(Note: link to old standards here; link to new standards here; discussion and comparison to international standards here.)

2) The assignment of 100 as the cut-off point for a "Blue Sky Day," coupled with rising pressure for cities to meet increasing numbers of annual Blue Sky Days, has encouraged the "bumping" of API data just above 100 to just below. Mr. Andrews writes:
Although the establishment of “Blue Sky” targets and well-publicized tallies of the number of days meeting the national standard has resulted in an easily understood metric for air quality, it strongly appears that pollution levels near this boundary are being manipulated in many major cities.
This was one of his core findings in his previous report on Beijing alone. In this report, Mr. Andrews expands the analysis to many more Chinese cities. The table below shows 30 cities which reported above 90% of all API values within the range 96-105 as 100 or below in a given year. (Statistically, one would expect around 50% of data points in this range to be on either side of 100.)3) The moving of monitoring stations within cities has artificially inflated air quality:
Although there has been a reported 10.8 percent decrease in Beijing’s annual average NO2 level between 1998 and 2006, the two stations in traffic areas have reported annual average NOx concentrations 100 percent higher than the non-traffic stations (BJEPB, 1998). This indicates that all the reported decrease in NO2 concentrations in Beijing from 1998-2006 may be due to the changing locations of monitoring stations.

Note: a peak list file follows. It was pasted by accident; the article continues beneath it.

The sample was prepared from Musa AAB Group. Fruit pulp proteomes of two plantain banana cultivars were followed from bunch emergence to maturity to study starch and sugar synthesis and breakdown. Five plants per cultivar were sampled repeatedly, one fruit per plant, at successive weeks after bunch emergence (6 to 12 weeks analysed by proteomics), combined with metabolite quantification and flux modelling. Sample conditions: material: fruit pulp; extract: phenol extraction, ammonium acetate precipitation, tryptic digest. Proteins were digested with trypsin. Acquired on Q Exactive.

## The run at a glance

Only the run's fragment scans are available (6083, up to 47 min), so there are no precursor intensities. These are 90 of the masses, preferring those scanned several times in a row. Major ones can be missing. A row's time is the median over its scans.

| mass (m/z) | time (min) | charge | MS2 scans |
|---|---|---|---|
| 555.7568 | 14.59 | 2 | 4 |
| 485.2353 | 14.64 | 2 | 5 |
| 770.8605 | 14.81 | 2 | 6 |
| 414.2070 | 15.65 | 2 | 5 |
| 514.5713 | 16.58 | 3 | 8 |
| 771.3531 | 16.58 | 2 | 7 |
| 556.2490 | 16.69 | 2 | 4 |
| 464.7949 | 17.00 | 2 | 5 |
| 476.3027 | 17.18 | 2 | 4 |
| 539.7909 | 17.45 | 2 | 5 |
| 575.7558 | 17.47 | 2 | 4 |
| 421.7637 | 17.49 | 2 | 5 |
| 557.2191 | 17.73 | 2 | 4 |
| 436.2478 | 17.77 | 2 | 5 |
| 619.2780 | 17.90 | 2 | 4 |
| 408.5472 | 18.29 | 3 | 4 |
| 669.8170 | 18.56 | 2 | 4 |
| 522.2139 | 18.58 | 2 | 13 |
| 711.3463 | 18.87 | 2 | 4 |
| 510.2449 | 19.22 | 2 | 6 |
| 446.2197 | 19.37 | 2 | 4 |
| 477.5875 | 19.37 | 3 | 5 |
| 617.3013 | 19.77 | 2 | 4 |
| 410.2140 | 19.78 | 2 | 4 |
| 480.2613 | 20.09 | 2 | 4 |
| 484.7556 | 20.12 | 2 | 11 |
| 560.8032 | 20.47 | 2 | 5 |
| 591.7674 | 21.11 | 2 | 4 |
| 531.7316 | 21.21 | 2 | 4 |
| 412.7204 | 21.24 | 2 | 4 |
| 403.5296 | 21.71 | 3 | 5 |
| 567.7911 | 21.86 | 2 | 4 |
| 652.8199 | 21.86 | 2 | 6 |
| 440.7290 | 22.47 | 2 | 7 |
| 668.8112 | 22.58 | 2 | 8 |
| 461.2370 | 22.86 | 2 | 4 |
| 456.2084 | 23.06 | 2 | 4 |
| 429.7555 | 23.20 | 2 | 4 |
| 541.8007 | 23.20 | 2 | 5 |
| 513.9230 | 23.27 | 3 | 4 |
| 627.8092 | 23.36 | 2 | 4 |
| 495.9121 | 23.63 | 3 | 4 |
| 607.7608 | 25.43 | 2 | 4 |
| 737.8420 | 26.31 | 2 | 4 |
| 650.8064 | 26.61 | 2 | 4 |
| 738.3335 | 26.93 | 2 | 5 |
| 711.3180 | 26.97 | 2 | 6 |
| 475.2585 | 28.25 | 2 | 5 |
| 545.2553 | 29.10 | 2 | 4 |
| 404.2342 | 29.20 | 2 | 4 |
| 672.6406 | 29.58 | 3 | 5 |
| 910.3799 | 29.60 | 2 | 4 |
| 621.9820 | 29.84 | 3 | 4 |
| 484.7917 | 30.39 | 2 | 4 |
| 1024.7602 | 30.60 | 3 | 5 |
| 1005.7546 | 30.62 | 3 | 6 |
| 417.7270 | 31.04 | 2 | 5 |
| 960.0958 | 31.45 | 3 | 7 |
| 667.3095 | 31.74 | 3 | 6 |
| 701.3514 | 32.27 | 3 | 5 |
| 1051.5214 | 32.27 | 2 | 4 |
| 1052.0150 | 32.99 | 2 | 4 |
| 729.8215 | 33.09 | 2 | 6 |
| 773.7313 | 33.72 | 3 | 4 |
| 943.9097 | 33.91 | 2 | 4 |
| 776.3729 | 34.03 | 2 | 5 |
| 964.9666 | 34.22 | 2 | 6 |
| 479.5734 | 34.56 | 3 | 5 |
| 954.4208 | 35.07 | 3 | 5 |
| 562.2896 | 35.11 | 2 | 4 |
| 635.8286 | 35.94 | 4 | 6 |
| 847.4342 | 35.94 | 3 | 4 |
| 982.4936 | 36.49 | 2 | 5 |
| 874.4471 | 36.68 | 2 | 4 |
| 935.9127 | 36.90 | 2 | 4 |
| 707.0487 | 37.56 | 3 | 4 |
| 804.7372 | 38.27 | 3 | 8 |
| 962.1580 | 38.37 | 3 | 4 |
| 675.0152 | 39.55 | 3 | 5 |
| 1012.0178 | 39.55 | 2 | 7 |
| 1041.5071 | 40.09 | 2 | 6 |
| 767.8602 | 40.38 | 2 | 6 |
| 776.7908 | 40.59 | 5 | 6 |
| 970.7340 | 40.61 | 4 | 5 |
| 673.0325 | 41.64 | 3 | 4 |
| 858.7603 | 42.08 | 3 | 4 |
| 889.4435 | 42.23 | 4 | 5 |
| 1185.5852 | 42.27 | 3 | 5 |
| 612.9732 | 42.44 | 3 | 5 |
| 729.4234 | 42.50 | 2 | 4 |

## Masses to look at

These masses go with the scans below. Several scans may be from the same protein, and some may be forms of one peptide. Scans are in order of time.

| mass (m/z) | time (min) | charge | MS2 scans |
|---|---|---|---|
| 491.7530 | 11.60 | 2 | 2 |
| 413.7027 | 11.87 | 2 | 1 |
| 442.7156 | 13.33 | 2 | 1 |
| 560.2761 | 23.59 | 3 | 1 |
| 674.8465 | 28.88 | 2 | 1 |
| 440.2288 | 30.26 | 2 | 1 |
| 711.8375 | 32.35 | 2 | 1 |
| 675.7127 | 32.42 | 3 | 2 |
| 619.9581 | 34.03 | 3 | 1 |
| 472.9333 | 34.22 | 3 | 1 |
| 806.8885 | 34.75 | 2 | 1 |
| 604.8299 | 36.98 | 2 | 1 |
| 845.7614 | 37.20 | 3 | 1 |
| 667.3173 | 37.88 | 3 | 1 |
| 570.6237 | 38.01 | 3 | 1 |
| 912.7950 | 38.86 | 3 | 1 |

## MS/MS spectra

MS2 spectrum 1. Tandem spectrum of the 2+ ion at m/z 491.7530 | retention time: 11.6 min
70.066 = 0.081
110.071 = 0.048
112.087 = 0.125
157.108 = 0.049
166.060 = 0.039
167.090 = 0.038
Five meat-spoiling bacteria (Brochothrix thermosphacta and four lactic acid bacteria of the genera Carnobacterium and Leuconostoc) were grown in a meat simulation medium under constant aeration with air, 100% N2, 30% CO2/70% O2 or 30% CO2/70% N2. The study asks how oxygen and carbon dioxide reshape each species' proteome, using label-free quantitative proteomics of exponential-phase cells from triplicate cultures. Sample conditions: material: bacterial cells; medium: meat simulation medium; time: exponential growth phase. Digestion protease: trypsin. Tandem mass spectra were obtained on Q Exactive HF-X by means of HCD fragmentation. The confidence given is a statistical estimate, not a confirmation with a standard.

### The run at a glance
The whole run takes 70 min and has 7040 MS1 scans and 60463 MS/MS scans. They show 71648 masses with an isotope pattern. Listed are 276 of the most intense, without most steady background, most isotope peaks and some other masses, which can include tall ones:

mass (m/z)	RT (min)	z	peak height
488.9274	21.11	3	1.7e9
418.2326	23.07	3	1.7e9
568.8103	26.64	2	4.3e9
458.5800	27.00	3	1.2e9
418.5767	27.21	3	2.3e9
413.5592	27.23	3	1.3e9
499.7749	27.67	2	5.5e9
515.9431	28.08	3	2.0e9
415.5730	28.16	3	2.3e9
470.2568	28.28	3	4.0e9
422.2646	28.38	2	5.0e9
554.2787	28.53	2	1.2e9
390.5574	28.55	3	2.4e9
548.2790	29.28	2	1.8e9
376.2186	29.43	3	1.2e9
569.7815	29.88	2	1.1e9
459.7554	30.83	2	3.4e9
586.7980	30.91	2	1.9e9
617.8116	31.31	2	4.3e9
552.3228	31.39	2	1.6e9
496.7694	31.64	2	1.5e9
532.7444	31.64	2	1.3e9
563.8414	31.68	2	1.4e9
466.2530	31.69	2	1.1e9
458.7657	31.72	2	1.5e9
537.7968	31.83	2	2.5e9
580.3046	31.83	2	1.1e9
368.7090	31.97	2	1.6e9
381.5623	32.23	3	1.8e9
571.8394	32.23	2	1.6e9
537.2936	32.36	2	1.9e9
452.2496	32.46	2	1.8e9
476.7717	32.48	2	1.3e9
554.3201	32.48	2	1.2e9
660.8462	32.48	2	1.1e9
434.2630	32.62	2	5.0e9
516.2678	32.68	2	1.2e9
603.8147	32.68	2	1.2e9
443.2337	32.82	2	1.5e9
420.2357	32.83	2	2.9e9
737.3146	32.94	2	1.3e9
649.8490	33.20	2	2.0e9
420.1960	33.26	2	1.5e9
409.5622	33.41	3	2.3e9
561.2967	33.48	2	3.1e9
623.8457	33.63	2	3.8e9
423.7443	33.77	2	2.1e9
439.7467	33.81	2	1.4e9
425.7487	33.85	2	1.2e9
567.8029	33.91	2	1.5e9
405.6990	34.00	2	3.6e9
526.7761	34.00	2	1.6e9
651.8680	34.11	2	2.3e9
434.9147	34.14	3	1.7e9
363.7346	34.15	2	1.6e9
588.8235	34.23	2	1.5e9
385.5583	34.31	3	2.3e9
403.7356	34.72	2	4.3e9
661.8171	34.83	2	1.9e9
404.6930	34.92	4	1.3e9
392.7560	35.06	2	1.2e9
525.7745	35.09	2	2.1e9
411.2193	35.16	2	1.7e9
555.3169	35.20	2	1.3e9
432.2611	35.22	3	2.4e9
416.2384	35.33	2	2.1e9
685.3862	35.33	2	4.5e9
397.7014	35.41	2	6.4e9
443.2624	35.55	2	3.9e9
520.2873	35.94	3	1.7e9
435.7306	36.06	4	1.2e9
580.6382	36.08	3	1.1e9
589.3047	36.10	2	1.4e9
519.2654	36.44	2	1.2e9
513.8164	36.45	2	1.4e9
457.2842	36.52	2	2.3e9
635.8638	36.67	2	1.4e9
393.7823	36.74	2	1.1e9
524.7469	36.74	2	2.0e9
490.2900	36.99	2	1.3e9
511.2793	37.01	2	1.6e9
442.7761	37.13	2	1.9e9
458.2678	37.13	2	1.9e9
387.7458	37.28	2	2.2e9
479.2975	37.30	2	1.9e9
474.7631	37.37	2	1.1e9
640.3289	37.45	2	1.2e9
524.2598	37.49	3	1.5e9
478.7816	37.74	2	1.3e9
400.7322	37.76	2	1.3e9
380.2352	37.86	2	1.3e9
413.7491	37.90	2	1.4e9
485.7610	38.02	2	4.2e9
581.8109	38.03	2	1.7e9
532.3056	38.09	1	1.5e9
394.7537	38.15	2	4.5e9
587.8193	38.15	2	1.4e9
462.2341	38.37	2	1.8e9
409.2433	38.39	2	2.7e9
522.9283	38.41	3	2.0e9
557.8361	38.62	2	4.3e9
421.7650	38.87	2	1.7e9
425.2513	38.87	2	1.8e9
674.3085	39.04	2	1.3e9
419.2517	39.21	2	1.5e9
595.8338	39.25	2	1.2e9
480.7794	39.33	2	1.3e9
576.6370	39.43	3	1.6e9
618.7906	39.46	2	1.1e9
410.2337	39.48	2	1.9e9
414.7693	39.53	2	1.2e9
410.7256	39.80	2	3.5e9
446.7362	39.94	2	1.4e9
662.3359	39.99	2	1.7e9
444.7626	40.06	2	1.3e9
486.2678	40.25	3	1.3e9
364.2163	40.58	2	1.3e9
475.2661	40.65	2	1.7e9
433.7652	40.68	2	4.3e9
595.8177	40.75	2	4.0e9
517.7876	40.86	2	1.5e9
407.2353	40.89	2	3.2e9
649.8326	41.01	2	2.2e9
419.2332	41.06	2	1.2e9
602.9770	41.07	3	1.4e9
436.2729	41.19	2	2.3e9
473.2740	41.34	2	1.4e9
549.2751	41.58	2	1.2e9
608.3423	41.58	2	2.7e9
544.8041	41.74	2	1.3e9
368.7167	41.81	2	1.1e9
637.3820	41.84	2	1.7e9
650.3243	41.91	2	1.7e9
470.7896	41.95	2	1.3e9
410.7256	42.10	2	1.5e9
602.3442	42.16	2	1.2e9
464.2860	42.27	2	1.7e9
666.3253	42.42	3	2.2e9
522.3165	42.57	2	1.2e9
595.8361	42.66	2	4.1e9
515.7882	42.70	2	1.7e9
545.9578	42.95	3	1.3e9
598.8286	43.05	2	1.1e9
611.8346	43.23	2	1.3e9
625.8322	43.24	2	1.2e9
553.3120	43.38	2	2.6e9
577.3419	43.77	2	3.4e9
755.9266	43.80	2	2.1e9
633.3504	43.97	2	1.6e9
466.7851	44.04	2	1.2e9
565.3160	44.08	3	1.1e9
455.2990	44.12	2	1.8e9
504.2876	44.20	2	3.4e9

4) Although not one of Mr. Andrews' key conclusions, one of his smaller but fascinating findings is that, apparently, there was a mistake in the English-language version of MEP's website regarding how to calculate API. This is something I never realized, but has apparently wreaked some havoc in international data analyses of air quality in China:
Although the calculation methodologies to go from API values to pollutant concentrations are straightforward, an error in the sample calculation on the MEP website has lead to misunderstandings of the true severity of pollution levels—inaccuracies that have been replicated in several leading reports on air pollution in China.